There are several approaches to reform of producer pricing and agricultural marketing. Producer prices may be adjusted on an ad hoc basis in line with international prices; in some cases, this may involve the reduction or elimination of export taxes. Alternatively, an adjustment formula can be adopted for producer prices, which would include international prices and strict margins for marketing agencies and limited government involvement. Pricing and marketing can also be liberalized by allowing prices to be determined by market forces and domestic marketing and exporting to be undertaken by the private sector. This system is likely to be more successful in maintaining appropriate price incentives.

d. Labor markets

The structure of the labor market and the price obtained in that market, the real wage, are important in determining the allocation of domestic factors of production and in maintaining international competitiveness. Distortion in this area arises from various factors.

  • Certain kinds of wage–setting arrangements, such as indexation, have the potential for reducing real wage flexibility.

  • Segmented labor markets and an environment where wage–setting is not subject to financial discipline (e.g., the existence of strong labor unions under accommodating credit policies, and wage–setting in the public sector motivated by political criteria) may cause widespread distortions and rigidity in the labor market.

  • A public sector that is acting as residual employer may push the wage bill too high while other expenditure categories are relatively underfunded. This is likely to cause an overemployment of labor compared to non–labor inputs, with adverse implications for public finance. High employment levels in the public sector may also coexist with low or declining real wages, particularly for skilled positions.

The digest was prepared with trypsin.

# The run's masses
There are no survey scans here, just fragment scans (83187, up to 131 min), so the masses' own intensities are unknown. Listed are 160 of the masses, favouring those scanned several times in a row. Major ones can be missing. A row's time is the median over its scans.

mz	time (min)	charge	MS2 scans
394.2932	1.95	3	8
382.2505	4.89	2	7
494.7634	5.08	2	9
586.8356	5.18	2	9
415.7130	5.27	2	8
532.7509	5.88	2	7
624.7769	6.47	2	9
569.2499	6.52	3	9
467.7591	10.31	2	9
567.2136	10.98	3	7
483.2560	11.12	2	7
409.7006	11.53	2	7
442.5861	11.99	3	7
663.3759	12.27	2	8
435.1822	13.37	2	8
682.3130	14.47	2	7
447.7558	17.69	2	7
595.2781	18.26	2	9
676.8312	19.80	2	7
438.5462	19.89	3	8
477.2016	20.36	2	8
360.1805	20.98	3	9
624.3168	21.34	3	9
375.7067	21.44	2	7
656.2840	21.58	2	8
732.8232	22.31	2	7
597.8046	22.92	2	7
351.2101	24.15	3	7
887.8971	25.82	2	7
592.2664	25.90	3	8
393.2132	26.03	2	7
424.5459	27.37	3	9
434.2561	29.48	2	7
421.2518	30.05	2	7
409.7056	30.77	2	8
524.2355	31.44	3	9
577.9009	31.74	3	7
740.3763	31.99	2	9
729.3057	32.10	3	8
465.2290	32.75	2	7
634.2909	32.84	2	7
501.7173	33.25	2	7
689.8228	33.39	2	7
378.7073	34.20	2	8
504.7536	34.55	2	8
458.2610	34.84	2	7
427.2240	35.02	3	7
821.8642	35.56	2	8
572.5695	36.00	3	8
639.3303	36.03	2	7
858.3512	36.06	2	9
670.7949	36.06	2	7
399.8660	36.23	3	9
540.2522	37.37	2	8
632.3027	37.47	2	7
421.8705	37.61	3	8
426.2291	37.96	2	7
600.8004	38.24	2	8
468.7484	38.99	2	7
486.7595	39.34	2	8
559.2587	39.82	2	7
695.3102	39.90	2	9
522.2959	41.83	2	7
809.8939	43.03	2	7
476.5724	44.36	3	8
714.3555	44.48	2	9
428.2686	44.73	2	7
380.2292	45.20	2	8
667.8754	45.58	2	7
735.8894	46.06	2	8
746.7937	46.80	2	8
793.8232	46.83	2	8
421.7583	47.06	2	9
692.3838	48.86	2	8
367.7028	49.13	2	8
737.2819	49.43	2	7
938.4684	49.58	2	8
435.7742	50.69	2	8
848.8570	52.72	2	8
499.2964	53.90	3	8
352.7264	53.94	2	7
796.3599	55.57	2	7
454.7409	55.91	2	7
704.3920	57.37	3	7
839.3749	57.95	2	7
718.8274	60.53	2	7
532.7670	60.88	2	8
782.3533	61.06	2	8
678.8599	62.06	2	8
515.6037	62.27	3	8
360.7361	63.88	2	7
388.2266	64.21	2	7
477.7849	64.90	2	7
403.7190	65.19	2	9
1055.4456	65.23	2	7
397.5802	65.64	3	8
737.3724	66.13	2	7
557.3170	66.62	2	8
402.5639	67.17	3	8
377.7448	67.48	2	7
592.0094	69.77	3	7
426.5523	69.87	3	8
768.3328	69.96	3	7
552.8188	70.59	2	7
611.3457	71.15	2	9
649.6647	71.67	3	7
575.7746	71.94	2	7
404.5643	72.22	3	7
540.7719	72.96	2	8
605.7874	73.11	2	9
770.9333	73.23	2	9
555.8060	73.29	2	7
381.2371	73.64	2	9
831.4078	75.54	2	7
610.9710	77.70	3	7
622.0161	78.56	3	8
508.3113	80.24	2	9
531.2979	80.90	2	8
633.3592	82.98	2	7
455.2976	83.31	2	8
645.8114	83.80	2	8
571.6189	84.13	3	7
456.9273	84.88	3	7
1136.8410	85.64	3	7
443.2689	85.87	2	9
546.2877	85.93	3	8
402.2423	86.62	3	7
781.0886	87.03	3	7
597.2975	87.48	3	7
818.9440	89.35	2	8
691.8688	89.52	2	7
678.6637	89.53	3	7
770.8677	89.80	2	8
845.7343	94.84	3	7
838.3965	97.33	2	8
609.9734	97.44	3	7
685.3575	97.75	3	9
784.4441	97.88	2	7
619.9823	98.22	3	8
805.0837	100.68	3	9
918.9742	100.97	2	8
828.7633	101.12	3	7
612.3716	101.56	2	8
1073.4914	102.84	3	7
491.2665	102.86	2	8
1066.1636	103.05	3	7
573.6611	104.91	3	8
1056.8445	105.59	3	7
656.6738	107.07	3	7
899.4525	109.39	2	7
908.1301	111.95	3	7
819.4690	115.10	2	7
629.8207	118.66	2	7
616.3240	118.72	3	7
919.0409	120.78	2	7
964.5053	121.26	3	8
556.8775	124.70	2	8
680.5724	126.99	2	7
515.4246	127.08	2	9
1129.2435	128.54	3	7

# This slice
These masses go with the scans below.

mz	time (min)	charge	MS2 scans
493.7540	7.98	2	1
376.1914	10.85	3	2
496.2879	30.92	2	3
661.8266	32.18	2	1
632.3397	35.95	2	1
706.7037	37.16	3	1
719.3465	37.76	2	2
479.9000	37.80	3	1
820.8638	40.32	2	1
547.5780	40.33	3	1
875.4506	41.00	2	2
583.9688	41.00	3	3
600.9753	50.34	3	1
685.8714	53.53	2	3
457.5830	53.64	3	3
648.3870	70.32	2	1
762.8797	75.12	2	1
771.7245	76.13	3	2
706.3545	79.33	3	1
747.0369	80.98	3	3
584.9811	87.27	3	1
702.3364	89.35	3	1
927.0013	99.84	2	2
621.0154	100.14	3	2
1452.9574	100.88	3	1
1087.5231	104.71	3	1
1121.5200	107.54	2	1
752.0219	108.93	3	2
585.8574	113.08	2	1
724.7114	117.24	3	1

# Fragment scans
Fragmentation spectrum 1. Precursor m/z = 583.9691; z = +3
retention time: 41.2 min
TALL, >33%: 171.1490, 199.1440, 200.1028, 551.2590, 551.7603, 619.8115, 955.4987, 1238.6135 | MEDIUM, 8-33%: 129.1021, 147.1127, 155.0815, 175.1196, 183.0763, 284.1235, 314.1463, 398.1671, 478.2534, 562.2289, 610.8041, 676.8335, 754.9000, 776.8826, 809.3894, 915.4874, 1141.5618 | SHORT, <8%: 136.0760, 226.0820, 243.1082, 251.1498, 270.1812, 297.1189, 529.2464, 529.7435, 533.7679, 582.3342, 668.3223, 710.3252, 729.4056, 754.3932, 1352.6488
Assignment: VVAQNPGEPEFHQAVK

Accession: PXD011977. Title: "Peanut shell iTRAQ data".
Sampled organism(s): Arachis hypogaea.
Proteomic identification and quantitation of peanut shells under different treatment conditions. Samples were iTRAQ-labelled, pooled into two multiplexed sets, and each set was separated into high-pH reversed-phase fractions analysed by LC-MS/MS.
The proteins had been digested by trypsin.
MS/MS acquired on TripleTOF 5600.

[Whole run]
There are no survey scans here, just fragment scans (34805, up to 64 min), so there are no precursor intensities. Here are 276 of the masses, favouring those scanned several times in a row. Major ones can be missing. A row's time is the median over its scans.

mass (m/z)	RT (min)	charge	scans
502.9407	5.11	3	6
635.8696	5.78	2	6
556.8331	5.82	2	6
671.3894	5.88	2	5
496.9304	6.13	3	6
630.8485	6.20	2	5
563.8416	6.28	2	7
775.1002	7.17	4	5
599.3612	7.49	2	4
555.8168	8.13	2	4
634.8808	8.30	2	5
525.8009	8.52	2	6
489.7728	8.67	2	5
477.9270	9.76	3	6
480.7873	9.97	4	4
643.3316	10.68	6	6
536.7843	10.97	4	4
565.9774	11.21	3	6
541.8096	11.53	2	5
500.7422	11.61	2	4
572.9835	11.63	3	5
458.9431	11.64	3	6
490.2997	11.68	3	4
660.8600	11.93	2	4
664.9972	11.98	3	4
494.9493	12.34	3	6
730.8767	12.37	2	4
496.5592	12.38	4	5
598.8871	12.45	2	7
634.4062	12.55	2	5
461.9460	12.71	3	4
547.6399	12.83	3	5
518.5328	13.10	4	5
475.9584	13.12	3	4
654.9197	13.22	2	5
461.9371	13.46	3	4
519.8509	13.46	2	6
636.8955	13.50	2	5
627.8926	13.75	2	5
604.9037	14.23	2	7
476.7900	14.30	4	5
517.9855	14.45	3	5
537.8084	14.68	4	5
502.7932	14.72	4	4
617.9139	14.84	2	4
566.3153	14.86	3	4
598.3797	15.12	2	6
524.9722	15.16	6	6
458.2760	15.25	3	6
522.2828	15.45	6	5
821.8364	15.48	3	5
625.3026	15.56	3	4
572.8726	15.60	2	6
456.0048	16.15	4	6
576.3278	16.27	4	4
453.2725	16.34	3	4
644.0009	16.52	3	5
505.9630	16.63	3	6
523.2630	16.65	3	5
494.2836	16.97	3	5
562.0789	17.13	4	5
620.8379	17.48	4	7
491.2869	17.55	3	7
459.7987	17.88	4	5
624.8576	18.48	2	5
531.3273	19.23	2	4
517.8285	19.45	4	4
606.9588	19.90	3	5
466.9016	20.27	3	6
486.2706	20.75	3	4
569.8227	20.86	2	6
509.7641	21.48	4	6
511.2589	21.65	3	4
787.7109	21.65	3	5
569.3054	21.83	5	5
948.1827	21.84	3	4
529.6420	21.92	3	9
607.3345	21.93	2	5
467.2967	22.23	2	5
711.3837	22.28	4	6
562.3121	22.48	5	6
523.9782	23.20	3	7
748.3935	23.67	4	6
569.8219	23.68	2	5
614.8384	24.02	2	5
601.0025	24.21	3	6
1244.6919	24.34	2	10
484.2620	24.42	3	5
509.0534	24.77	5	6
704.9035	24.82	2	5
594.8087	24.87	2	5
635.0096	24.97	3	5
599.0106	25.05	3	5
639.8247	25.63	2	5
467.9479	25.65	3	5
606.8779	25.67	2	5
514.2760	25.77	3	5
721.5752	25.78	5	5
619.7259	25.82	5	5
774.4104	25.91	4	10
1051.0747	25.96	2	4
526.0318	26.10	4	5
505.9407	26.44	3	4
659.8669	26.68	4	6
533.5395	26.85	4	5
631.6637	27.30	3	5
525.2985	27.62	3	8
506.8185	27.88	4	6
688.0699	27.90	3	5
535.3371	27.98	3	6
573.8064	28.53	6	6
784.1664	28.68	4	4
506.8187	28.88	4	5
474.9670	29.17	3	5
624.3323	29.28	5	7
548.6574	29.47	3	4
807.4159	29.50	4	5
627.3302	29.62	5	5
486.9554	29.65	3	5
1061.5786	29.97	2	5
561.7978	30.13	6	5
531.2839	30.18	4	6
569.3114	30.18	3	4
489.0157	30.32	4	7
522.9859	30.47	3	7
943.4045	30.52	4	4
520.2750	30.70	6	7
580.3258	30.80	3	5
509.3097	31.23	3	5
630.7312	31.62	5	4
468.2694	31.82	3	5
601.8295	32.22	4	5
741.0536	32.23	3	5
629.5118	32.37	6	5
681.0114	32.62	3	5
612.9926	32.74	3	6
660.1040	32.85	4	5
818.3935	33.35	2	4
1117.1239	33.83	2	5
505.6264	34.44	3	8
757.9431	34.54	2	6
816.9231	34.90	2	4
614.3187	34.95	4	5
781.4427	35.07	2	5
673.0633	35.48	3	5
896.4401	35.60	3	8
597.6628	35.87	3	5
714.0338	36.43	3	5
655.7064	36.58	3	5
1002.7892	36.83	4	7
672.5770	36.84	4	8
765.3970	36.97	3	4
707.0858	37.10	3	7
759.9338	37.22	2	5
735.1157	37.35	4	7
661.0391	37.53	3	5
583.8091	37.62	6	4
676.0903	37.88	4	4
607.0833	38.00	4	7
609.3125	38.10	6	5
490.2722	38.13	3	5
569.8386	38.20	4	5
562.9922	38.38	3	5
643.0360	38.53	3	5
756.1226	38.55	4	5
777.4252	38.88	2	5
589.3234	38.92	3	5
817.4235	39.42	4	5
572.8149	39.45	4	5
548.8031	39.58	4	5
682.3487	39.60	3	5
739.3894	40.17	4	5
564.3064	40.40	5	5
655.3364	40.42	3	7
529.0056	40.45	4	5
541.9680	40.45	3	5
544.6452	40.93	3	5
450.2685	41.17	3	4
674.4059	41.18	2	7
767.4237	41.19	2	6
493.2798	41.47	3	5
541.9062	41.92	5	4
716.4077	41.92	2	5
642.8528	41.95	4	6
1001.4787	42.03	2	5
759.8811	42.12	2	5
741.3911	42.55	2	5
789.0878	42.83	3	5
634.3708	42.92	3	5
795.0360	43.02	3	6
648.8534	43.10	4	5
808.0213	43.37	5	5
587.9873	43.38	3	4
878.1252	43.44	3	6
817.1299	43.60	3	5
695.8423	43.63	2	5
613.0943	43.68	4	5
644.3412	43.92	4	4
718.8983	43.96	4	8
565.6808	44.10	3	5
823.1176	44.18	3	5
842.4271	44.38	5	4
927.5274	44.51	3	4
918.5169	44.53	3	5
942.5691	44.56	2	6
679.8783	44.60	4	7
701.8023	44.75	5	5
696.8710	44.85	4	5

In many developing countries, real wages increased far beyond the rate of increase in productivity. Studies have suggested that capital/labor ratios are sensitive to relative costs of labor and capital. Distortion in labor markets have tended to hurt both growth and labor intensity, to impede growth of employment and, in particular, to contribute to urban unemployment.

Measures to improve the functioning of labor markets may be essential to ensure the successful implementation of macroeconomic policies. Examples of these measures are:

  • excluding the price effects of terms of trade shocks, or more generally, supply shocks, from indexation arrangements;

  • strengthening incomes policy by developing government wage guidelines and outright legal limits on normal increase in wages negotiated in collective bargaining agreements;

  • removing artificial barriers to labor mobility (including training, especially in cases involving a mismatch between demand and supply of given labor skills); and

  • controlling the size of employment, and reviewing wage differentials, in the public sector.

3. Policies to increase capacity output

The rate at which an economy’s capacity can be expanded depends among other things on the split between consumption and investment, as well as the nature and quality of the capital stock being added. Higher capacity growth rates therefore require policies that favor investment and saving. In particular, interest rate policy is prominent in influencing not only short–run changes in spending, inflation, and external finance but also in affecting longer–term accumulation of financial assets and the level and composition of investment.